5. In the meanwhile dissolve 1t hon dashi pellets and 1t sugar into 1 cup of room temperature water. Soak your shiitake mushrooms in this.
  6. Peel and slice the onion into half rings.
  7. Rinse your rice and set it to cook in a rice cooker.
  8. At this stage the mushrooms would have softened a bit. Snip the stems and discard them. Slice the mushrooms into 1/4 inch strips and continue to soak them in the same liquid.
  9. Remove the skin from the pan, leaving the oil in the pan.
  10. Let the chicken marinate while the rice gets cooked, for about thirty minutes.

You may do everything in part I ahead of time

Preparation Part II

  1. Beat 4 eggs in a bowl with 1T mirin. Leave them in the open to warm up.
  2. Pan fry the onion pieces in the pan with the chicken oil until they begin to soften.
  3. Turn up the heat. When the pan is hot, drain any remaining chicken marinade into the bowl with the mushroom.
  4. Add the chicken pieces to the pan and stir fry the chicken, ensuring all surfaces are browned. Turn the heat down when the meat begins to shrink. Next, add the mushroom slices, including all the liquid. Sprinkle liberally with pepper and continue cooking until the liquid has been reduced by half in volume.
  5. Push the chicken pieces to the side of the pan and pour the egg mix into the middle (which will still contain sauce). Turn off the heat after 30 seconds or until just half of the egg mixture begins to solidify. Mix everything in the pan one last time without smashing up the soft egg too much.
  6. Scoop your cooked rice straight from the rice cooker into 3 large bowls, filling them 3/4 of the way up. Top off each bowl with the contents of the pan, including all the sauce. The egg should continue to cook til it is slightly runny.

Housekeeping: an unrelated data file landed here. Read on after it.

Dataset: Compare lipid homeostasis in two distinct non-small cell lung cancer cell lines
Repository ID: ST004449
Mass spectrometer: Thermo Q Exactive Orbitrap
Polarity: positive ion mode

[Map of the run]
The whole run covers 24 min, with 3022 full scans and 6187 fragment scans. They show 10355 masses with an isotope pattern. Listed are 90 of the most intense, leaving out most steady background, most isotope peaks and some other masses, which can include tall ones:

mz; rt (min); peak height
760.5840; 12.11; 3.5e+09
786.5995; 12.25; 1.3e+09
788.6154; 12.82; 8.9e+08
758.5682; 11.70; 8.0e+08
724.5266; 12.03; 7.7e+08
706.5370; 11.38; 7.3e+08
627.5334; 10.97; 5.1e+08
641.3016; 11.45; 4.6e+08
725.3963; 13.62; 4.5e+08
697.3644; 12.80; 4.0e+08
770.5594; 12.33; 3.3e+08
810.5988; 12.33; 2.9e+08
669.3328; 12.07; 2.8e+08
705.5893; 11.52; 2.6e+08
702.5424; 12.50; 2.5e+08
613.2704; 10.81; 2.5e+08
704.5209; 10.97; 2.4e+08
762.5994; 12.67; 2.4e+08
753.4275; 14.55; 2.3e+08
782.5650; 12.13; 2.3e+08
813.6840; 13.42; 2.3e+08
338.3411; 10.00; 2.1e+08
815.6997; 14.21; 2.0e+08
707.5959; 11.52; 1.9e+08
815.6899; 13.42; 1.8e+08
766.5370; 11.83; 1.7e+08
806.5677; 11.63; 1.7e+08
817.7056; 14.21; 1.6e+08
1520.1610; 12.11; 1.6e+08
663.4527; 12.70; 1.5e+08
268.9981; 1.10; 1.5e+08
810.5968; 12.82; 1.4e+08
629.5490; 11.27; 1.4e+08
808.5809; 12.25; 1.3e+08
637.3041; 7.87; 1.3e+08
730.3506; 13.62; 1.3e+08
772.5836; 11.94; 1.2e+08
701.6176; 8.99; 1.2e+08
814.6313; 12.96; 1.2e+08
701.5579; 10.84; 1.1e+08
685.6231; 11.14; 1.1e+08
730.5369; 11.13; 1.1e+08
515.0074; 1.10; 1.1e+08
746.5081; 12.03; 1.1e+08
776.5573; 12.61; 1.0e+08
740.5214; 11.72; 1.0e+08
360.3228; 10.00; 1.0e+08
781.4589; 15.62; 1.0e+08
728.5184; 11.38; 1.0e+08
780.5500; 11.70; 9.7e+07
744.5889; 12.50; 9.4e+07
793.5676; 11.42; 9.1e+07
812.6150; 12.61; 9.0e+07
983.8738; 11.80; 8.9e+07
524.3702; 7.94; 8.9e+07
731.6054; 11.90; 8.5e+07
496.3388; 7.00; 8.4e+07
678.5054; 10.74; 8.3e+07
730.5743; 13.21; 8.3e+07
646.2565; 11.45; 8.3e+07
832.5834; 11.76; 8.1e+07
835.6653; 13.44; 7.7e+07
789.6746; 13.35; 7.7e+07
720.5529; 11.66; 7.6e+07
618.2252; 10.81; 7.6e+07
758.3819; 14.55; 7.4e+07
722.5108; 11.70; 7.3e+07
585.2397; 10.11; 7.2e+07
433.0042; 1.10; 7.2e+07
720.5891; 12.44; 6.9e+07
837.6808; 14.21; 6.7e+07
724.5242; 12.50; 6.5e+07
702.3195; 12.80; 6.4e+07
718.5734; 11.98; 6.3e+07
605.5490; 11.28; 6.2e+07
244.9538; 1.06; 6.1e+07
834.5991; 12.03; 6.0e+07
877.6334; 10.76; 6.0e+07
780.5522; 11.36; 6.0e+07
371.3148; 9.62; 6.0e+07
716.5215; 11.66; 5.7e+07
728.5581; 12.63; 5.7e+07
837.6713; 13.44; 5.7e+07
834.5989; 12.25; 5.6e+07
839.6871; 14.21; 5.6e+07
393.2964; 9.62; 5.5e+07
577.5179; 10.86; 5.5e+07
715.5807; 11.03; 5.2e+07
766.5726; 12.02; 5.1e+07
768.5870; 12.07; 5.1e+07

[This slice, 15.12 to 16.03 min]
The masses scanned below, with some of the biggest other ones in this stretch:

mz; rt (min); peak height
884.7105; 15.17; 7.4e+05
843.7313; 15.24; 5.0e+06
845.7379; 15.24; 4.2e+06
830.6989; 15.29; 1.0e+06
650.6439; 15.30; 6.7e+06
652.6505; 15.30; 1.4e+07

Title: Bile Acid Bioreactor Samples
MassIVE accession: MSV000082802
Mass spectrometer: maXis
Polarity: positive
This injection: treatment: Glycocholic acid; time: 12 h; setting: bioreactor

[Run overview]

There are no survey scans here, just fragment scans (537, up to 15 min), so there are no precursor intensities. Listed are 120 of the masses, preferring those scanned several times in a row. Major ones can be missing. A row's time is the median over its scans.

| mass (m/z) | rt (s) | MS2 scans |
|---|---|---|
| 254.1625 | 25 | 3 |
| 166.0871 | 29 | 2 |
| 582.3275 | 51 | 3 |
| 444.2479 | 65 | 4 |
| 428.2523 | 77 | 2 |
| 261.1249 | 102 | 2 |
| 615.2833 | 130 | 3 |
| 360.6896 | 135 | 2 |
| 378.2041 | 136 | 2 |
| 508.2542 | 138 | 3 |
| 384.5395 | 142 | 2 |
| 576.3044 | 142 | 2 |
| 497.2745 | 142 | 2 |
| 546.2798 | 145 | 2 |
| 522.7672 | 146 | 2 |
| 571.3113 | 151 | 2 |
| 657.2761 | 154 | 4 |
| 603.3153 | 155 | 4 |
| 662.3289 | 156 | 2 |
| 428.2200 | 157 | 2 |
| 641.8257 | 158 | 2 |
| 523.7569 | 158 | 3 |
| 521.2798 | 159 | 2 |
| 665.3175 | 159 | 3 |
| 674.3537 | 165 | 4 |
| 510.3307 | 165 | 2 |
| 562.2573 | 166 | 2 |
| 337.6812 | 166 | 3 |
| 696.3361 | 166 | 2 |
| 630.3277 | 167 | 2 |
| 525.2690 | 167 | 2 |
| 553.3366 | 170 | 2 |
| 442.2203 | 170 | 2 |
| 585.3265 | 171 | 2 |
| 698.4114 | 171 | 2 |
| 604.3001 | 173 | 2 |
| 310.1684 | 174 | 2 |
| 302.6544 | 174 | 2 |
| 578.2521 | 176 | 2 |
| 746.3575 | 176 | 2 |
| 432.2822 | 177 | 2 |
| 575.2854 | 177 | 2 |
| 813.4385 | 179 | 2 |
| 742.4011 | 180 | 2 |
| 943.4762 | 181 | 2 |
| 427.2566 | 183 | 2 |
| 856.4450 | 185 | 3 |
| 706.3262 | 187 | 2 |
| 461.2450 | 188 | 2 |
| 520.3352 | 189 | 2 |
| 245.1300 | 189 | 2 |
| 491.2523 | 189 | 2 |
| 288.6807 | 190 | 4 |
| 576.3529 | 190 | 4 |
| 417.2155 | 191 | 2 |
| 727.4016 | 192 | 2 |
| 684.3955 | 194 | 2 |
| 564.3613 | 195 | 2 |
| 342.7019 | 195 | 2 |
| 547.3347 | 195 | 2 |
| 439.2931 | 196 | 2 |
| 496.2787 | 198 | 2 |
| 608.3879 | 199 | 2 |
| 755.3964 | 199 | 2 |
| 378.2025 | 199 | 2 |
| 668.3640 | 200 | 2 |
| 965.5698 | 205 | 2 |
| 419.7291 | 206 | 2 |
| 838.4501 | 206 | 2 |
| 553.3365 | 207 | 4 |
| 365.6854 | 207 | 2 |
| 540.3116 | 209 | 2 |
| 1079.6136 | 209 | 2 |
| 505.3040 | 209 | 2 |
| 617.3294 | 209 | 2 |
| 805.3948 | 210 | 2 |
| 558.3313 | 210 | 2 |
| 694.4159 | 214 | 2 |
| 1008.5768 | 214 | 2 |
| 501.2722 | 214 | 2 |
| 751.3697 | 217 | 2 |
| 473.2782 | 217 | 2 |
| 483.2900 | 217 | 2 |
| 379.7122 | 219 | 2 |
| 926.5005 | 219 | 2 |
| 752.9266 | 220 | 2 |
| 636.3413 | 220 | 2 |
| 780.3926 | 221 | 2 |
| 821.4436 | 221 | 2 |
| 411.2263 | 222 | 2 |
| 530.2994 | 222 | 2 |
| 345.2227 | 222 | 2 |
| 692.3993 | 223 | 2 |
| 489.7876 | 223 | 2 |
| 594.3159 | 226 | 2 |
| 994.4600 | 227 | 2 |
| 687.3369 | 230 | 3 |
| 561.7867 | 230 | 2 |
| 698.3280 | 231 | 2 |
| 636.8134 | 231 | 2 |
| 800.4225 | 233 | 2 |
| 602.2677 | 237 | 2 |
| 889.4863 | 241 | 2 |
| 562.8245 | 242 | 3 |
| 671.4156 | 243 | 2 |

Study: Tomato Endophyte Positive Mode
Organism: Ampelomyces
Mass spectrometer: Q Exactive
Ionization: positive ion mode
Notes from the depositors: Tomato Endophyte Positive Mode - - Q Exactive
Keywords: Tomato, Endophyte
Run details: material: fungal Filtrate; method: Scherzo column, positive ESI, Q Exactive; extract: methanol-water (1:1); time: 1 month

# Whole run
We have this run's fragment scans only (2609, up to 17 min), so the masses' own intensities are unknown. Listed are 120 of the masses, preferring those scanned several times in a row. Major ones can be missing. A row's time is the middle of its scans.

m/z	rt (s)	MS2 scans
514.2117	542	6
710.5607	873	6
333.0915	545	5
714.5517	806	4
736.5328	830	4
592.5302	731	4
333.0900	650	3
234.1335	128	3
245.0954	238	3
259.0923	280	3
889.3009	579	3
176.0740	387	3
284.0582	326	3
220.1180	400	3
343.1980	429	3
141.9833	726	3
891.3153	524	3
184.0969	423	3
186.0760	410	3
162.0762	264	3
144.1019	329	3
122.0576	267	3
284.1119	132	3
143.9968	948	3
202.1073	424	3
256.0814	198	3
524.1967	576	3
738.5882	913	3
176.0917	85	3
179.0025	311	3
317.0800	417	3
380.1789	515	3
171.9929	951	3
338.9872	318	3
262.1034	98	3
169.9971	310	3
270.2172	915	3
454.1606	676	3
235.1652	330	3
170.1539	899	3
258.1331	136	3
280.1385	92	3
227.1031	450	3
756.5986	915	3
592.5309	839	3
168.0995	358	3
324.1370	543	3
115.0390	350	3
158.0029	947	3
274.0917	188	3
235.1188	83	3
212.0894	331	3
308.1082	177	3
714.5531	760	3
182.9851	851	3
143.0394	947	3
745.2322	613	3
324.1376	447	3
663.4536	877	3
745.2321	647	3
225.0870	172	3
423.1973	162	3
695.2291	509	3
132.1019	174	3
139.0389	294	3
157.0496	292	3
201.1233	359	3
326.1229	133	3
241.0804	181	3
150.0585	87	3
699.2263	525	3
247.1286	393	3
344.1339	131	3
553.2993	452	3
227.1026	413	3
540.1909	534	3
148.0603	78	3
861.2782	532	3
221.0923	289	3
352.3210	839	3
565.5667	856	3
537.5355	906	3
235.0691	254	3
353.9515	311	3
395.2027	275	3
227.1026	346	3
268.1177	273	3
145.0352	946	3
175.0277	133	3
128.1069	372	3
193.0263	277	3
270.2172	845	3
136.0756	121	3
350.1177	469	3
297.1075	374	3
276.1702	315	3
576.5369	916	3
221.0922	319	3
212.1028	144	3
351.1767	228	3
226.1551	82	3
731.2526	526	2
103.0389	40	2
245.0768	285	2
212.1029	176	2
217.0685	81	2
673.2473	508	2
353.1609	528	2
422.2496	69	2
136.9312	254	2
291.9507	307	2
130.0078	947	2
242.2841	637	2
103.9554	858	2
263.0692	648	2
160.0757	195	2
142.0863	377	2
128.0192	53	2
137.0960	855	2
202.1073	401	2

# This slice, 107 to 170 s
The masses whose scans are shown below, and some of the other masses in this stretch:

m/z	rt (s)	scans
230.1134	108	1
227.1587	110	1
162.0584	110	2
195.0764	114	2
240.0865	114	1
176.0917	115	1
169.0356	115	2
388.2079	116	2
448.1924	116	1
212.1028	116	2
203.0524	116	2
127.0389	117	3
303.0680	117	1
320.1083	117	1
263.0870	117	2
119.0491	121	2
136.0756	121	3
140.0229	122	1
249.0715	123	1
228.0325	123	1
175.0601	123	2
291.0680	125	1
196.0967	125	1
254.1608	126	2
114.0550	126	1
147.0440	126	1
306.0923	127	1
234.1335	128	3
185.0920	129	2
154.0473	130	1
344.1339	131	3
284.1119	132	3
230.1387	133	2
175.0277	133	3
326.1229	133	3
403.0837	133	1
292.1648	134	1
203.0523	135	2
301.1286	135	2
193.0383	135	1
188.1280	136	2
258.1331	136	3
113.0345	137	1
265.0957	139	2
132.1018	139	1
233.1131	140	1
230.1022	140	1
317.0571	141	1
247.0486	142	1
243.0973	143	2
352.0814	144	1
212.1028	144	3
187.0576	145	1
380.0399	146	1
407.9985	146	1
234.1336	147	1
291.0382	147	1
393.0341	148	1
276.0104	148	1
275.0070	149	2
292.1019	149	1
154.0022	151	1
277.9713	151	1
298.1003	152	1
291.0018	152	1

7. Sprinkle on the green bits of the scallion immediately while everything is still steaming hot. You may also add some thin strips of dried seaweed (Nori) if you like.

Notes

  • Oyako means Parent and Child, a reference to main ingredients being Chicken and Egg .  
  • If you are going out to buy mirin for the first time, check out my What is Mirin? page first. If you really cannot get your hands on some mirin, you can also find out how to make a substitute there.
  • What if I can’t find any shiitake mushrooms? The flavour from the shiitake (She-tar-kay) mushrooms is important too. If you really need to, try substituting with dried Porcini or Morel. Don’t use fresh mushrooms as they will impart an unwanted bitter gamey taste.
  • What if I don’t know how to cook rice? Refer to my White Rice Page. It goes without sayinh, it’s best to use Japanese rice for this dish.
  • If you like, you can cut the chicken skin that has been fried crispy into little pieces and sprinkle it on with the scallion at the end. You should not however leave the skin on the chicken. Together, there is no way to cook the skin properly and yet leave the chicken meat tender. 
  • Please note – the egg in the photo is a bit over cooked, it should be a bit runnier. My bad. If you want your egg to have a nicer colour and texture, use 4 yolks with 3 egg whites instead.
 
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Posted by on June 11, 2013 in Japanese, Main Courses, Poultry, Recipe